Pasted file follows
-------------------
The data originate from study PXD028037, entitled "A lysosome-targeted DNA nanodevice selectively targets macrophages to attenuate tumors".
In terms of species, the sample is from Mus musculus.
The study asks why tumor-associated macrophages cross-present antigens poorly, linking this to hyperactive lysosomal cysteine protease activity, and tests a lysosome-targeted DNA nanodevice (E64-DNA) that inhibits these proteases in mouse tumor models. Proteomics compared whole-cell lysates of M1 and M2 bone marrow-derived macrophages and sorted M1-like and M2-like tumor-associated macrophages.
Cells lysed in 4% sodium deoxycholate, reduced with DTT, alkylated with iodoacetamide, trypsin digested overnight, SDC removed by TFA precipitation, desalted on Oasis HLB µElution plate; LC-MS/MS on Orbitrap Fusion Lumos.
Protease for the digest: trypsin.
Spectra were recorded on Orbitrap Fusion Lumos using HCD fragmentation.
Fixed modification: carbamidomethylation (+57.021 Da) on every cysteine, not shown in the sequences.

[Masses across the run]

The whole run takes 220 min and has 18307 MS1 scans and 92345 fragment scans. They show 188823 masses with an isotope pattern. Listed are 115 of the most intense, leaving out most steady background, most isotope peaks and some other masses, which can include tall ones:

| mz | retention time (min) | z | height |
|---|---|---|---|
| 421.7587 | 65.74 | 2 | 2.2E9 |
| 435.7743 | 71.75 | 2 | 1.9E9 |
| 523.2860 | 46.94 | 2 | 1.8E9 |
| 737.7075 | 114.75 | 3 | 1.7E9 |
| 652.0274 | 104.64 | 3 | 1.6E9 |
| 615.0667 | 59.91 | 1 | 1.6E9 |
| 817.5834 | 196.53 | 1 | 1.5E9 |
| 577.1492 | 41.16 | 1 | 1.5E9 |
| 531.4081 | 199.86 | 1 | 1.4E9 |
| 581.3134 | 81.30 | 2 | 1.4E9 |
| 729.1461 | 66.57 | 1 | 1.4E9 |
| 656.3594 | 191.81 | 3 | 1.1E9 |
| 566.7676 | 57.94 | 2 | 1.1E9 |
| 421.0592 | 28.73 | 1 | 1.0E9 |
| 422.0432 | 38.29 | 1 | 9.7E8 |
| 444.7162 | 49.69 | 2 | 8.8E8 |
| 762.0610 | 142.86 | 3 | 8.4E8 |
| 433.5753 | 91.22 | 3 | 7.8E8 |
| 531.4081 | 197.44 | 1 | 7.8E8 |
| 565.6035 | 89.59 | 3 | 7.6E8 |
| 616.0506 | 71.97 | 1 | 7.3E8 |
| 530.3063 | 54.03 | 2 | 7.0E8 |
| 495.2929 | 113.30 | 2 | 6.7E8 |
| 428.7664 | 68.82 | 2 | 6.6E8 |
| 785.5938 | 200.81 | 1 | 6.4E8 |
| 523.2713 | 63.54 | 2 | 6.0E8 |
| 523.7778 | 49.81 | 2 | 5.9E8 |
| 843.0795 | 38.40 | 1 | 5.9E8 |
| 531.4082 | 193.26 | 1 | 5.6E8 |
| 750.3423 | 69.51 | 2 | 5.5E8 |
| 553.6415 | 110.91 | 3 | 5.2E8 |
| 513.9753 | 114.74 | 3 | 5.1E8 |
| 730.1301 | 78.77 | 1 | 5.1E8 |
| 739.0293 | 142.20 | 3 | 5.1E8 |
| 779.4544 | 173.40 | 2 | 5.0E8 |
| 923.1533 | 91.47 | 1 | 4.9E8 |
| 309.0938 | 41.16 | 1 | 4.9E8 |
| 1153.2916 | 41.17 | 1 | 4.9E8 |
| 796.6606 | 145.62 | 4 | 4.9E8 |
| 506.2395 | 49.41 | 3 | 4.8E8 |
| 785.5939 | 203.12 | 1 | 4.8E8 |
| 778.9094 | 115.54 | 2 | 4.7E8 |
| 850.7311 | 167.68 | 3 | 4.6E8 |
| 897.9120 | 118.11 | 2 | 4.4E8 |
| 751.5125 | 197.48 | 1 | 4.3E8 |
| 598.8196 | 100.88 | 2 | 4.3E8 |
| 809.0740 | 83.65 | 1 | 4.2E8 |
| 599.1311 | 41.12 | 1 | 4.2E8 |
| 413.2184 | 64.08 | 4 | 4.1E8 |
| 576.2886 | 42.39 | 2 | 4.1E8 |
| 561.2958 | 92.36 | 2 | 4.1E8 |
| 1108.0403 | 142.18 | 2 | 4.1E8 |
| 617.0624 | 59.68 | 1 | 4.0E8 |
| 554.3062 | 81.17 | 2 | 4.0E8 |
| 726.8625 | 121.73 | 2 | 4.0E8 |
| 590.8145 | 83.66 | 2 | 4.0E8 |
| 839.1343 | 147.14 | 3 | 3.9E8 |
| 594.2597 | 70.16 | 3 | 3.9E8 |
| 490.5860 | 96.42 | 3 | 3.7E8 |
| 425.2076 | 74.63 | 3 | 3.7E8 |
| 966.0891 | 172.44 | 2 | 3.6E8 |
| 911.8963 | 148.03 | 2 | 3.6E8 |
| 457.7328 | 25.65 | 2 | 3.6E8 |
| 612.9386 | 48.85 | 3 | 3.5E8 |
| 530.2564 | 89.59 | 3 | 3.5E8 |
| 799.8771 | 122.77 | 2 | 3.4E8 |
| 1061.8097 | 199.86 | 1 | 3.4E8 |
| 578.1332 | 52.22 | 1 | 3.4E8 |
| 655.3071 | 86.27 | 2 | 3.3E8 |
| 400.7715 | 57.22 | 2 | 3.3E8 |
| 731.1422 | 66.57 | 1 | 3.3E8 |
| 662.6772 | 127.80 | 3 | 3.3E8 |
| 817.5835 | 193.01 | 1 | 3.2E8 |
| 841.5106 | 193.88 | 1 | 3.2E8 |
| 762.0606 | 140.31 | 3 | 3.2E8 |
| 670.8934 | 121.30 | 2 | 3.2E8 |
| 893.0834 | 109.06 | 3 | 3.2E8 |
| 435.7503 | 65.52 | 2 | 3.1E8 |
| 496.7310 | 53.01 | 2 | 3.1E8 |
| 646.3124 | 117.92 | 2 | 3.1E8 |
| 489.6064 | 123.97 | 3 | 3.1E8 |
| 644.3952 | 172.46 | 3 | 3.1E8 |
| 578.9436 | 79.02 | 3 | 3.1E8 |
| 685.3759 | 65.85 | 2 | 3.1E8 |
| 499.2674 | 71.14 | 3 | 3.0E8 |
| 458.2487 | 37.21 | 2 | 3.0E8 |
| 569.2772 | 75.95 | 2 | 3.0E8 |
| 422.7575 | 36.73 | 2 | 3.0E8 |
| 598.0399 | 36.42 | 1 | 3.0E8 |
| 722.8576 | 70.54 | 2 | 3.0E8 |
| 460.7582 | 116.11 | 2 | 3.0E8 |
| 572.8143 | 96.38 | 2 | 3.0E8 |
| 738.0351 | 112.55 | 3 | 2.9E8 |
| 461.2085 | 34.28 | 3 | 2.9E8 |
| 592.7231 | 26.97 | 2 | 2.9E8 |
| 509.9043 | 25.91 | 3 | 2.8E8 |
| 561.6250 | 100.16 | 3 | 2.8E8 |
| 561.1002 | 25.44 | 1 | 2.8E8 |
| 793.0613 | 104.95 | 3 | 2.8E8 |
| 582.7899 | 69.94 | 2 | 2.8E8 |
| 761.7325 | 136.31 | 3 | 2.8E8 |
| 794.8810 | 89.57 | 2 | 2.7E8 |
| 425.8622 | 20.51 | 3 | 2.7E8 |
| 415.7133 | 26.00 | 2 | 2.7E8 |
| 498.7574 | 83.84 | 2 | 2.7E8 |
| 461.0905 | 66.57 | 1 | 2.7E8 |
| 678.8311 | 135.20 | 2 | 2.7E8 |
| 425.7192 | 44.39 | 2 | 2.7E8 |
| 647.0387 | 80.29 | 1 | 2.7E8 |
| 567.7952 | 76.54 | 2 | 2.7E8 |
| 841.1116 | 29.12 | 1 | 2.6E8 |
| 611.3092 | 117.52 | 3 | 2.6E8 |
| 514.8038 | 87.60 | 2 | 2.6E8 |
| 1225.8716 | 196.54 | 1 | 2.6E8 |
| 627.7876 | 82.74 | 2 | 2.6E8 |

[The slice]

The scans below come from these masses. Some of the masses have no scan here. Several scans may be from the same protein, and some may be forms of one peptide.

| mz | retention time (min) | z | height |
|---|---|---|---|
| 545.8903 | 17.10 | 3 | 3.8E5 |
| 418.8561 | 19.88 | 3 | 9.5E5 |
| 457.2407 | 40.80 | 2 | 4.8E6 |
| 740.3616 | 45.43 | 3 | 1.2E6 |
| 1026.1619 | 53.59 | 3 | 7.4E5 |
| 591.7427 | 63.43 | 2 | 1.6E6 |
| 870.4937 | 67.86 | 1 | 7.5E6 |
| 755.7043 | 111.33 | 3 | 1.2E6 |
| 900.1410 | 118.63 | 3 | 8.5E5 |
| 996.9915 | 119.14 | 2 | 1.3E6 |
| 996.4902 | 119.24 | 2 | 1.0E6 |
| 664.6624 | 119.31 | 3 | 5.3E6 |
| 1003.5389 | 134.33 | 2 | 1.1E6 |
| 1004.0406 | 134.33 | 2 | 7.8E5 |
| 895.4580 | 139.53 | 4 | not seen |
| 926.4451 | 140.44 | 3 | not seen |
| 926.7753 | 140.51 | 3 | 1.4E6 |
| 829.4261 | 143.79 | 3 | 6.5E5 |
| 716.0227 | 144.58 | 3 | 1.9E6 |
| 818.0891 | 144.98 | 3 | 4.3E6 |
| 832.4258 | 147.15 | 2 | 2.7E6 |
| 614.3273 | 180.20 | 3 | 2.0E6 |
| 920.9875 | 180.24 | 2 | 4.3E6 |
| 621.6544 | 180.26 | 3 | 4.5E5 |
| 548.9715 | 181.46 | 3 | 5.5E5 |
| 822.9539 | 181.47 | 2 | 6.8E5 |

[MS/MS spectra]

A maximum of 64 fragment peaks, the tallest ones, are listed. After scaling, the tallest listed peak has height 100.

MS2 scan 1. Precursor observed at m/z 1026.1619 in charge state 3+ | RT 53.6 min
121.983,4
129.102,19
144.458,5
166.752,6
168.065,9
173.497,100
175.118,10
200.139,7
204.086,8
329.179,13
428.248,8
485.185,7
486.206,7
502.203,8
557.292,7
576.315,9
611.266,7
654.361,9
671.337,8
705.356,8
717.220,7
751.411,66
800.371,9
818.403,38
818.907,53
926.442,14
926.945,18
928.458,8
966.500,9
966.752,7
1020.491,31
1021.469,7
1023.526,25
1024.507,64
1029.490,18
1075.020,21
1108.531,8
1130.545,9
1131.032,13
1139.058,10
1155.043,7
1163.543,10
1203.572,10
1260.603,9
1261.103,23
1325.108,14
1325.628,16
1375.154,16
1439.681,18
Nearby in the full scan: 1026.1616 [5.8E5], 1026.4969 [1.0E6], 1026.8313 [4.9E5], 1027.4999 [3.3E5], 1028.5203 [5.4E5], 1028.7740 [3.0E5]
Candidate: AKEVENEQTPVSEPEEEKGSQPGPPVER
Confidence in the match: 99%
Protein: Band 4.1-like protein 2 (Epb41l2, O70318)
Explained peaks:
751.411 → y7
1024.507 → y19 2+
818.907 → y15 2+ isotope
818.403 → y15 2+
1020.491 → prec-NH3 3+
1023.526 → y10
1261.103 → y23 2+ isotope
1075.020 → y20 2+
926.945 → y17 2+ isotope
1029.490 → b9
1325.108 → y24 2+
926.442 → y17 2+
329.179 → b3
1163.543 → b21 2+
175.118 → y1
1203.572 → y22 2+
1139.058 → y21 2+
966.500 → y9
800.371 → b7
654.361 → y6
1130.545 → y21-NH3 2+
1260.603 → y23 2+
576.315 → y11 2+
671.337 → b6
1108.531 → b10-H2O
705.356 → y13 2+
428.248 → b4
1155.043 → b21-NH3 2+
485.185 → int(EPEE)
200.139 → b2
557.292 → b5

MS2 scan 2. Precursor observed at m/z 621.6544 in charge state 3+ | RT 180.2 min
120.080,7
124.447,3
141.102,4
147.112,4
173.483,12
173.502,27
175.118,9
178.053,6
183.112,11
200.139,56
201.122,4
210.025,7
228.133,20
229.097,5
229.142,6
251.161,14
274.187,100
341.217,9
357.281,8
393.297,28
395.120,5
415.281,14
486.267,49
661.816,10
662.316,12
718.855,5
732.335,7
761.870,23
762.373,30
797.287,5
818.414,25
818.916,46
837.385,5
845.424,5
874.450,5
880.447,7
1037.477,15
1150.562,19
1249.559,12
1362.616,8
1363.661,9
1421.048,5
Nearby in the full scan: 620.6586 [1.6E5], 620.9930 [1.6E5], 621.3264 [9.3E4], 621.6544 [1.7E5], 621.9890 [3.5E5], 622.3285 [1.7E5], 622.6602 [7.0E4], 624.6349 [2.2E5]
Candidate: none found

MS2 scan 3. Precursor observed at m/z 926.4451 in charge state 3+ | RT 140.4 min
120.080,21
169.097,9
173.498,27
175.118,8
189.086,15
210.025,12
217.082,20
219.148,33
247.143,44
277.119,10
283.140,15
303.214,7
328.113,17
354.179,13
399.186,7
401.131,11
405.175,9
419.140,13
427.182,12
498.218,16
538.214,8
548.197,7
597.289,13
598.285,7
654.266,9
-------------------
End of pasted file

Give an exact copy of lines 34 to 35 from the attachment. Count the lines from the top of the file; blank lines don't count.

| 495.2929 | 113.30 | 2 | 6.7E8 |
| 428.7664 | 68.82 | 2 | 6.6E8 |